Philosophy, Arts, Science and Mathematics from Michael Thompson Books
100 miscellaneous items from Michael Thompson Books.
By Michael Stillman
We recently received our first catalogue from Michael Thompson Books of Los Angeles. This is certainly a venerable firm, having been formed by Michael Thompson in 1972, long before most of the world's population was born. Experience is always valuable. Partners include Mr. Thompson, Kathleen Thompson, and Carol Sandberg.
This catalogue is titled Summer Miscellany, or List Number 92. It consists of 100 items, somewhat difficult to pinpoint. The closest I can come to a common thread is that these are works that will appeal to those who collect in the more intellectual of fields, perhaps university related. There are works in philosophy, science, and mathematics, along with items in the book arts and a smattering of literary works. These are books that will stretch your mind, though I must admit that some, particularly in mathematics, stretch my brain well beyond its limits. Here are some samples of the types of works being offered by Michael Thompson Books.
Item 19 is a book from the dawn of the modern world, that is, the computer era. It is Calculating Instruments and Machines by Douglas R. Hartree, published in 1949. Hartree was a mathematician and physicist, an expert in the field of electronic calculation. This work includes chapters on analogue and digital computing, the early mechanical computers of Babbage, plus plans for some of the earliest versions of what we now think of as computers, EDVAC and UNIVAC. These monstrous machines could not match the computing power of an ordinary cell phone today, yet they seemed astonishing in their capacities just 60 years ago. Priced at $350.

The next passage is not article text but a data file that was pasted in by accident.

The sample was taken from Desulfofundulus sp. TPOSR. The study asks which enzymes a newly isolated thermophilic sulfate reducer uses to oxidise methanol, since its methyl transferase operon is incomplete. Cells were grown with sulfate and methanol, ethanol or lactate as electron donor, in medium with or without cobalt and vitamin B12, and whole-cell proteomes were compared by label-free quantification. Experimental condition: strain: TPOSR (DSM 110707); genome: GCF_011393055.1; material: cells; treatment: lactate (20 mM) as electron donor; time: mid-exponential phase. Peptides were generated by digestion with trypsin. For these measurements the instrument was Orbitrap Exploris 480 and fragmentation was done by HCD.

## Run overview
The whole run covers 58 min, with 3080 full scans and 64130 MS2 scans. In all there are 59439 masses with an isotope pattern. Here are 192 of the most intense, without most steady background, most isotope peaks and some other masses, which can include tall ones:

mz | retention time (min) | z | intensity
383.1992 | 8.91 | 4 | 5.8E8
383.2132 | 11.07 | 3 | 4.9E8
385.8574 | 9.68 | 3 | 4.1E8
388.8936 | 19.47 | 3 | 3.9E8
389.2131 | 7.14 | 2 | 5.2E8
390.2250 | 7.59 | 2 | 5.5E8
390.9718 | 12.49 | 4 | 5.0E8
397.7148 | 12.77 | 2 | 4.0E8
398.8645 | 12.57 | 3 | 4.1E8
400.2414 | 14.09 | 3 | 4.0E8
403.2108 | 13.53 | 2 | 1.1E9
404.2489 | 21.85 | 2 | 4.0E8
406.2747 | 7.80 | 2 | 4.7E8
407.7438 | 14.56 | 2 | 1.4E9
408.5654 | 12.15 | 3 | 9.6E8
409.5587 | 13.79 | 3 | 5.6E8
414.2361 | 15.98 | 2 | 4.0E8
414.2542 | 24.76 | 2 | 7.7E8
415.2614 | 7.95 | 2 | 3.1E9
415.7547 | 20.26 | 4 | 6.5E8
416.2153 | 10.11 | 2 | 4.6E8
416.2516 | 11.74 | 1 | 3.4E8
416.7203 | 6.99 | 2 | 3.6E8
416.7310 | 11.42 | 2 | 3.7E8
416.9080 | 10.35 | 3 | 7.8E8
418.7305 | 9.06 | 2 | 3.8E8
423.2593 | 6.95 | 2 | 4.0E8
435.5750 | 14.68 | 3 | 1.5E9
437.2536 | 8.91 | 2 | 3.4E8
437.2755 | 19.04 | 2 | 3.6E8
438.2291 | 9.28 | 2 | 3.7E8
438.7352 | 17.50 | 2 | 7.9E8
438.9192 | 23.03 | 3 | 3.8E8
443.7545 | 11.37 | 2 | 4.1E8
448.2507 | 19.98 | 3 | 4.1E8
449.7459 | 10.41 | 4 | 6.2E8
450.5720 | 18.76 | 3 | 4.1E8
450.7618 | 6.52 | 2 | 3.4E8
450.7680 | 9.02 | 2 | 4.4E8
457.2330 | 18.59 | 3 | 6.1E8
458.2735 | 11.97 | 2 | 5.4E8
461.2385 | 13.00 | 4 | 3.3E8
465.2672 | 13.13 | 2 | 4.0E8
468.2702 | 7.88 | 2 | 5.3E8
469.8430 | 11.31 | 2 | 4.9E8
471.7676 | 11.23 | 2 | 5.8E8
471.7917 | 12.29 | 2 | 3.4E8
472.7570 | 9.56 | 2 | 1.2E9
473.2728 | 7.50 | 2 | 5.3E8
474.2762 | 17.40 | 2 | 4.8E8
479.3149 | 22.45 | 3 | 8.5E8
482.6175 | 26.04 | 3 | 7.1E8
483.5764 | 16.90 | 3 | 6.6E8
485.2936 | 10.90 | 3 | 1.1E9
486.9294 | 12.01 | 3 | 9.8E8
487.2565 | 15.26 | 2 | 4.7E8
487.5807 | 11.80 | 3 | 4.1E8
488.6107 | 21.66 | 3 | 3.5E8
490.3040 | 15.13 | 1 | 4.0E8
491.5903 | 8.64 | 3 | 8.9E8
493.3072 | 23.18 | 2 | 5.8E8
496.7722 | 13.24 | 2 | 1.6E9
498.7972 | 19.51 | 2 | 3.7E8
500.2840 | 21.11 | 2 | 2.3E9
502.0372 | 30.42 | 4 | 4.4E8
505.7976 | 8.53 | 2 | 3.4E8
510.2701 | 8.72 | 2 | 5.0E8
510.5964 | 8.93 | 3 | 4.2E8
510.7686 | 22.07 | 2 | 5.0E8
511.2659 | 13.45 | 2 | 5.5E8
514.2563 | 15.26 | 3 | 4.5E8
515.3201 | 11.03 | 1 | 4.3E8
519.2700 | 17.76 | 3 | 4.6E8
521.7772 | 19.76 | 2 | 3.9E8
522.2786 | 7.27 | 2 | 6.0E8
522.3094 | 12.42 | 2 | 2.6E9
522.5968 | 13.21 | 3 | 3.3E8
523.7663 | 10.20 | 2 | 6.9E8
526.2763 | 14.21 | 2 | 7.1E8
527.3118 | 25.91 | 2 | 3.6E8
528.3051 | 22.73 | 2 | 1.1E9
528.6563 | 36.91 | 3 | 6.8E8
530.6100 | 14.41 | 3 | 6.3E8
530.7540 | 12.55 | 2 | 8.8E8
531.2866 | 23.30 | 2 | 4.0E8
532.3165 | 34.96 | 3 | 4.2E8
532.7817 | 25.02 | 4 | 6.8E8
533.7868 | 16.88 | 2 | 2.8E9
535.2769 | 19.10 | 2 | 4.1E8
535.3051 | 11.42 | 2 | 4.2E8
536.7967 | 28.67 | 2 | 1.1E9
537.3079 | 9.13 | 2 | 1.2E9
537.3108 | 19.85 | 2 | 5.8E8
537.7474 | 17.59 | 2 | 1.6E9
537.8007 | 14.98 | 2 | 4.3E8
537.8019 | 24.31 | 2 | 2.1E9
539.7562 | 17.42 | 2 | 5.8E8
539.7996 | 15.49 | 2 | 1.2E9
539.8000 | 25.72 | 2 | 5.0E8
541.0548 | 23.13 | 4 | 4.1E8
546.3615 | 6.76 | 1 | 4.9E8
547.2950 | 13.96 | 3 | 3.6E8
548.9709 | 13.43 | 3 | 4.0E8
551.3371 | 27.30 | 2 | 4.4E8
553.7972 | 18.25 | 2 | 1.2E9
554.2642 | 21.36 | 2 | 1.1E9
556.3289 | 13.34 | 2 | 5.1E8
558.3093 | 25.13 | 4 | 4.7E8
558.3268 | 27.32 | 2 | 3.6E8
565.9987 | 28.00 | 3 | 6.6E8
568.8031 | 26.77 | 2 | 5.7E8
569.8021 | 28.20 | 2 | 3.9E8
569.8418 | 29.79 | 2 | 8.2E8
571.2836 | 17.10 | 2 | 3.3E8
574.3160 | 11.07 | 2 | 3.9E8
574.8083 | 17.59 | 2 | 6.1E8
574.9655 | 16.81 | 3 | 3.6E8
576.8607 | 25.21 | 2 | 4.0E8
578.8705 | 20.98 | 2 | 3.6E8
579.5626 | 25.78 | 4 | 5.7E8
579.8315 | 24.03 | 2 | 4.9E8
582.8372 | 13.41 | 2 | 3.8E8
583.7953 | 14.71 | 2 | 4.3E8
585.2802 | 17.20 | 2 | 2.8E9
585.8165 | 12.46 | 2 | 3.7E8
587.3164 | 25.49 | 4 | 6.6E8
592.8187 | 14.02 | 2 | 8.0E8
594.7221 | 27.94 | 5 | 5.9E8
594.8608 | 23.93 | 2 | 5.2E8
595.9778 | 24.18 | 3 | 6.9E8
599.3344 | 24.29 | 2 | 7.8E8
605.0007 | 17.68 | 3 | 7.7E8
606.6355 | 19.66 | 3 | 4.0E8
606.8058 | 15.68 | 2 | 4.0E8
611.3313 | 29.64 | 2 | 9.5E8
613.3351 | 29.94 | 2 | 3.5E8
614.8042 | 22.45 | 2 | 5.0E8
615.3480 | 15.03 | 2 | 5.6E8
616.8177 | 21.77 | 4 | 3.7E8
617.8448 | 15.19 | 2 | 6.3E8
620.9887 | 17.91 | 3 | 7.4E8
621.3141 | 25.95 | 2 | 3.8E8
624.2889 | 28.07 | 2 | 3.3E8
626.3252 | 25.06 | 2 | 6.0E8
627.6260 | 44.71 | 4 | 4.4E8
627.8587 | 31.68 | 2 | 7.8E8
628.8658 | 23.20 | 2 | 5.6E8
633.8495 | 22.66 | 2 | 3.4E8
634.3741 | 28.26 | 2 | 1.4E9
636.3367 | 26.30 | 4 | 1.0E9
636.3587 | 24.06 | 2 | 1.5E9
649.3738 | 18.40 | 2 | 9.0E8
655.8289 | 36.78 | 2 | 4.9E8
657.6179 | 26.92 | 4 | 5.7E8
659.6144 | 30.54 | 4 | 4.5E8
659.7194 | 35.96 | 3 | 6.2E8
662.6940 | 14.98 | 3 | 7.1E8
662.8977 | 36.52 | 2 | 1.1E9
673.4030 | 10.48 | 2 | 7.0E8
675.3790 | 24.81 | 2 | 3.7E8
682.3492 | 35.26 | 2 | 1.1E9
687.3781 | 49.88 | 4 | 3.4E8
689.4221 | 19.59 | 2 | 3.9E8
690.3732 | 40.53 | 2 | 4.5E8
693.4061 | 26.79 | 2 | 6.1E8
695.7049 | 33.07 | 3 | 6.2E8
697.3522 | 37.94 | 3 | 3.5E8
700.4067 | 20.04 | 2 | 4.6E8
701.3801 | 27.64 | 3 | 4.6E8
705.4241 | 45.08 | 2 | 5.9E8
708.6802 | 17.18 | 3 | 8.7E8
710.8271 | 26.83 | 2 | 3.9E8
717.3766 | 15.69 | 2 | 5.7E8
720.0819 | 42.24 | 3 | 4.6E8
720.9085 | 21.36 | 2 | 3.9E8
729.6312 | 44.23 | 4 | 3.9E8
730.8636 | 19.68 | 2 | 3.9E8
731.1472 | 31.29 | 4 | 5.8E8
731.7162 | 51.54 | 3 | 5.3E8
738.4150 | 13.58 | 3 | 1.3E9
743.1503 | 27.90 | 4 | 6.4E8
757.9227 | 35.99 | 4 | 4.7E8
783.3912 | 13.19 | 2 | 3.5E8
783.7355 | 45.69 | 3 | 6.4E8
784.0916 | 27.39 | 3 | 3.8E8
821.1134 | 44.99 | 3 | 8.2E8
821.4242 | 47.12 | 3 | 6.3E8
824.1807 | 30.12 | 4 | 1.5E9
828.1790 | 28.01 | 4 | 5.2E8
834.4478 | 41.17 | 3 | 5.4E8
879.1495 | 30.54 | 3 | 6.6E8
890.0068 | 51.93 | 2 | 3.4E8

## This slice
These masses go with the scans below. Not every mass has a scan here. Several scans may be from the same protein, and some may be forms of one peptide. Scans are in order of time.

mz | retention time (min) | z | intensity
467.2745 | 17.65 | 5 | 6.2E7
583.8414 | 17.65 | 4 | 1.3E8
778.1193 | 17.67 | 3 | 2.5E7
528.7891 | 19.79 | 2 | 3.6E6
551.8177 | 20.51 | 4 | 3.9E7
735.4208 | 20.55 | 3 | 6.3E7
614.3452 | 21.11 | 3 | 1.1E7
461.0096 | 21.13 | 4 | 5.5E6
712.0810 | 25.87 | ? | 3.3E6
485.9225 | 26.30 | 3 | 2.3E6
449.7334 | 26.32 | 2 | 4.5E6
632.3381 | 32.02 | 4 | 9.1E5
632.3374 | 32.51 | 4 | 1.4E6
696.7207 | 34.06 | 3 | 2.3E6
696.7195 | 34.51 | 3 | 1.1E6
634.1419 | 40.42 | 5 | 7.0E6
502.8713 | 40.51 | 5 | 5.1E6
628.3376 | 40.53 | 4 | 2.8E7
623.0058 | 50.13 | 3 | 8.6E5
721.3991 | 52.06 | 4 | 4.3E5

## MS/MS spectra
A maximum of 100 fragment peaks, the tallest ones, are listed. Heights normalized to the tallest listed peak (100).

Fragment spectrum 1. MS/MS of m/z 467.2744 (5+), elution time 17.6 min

Item 6 is an interesting work from 1867 entitled Visible Speech: The Science of Universal Alphabetics... This was a system of symbols for phonetic sounds, the symbols meant to mimic the appearance of the mouth when speaking the sounds. Such a set of symbols would enable anyone to read the sounds (if not understand the meanings) of any language. The particular use for these phonetic symbols was to aid deaf persons in being able to speak correctly. The author of this work was Alexander Melville Bell, a familiar sounding name to be sure. Melville Bell's son was the far better known Alexander Graham Bell, inventor of the telephone. The younger Bell learned his father's system and was said to be able to mimic the accents of any language from reading the symbols. Graham Bell was greatly interested in his father's work, and later improved upon it, even while creating that other device for which he is remembered. $750.
Item 77 is On The Connexion Of The Physical Sciences, an 1834 work by Mary Somerville. Mary Somerville was a remarkable woman. Women weren't exactly encouraged to enter the sciences in 1834, nor much of anywhere else requiring intellectual abilities. Nonetheless, she not only became very learned, but was able to explain difficult scientific concepts in language those less gifted than her could understand. The result was her writings, of which this is her second, became quite popular, while Mrs. Somerville's work was well-respected by the leading scientists of her day. $600.
Broadsides have become very popular with collectors recently, perhaps because of the ease with which they can be framed and displayed. They were not highly regarded a century ago, but the families of Alexander and James Lindsay, Earls of Crawford, felt differently. They put together a magnificent collection of British broadsides back in the 19th century. Item 8 is a look at that collection: Bibliotheca Lindesiana: Catalogue of English Broadsides 1505-1897, published in 1898. It is one of just 100 privately printed copies covering over 1,800 items in the collection. The library began to be dispersed almost a century ago and no longer exists. $450.
Item 84 is a lengthy French manuscript, circa 1850, on spinning and weaving. It is filled with carefully drawn illustrations of machinery as well as some patterns. Someone went to great effort to create this look at the production of cloth with what was the latest equipment a century and a half ago. $2,500.
Michael Thompson Books may be reached at 323-658-1901 or firstname.lastname@example.org. Their website is www.mrtbooksla.com.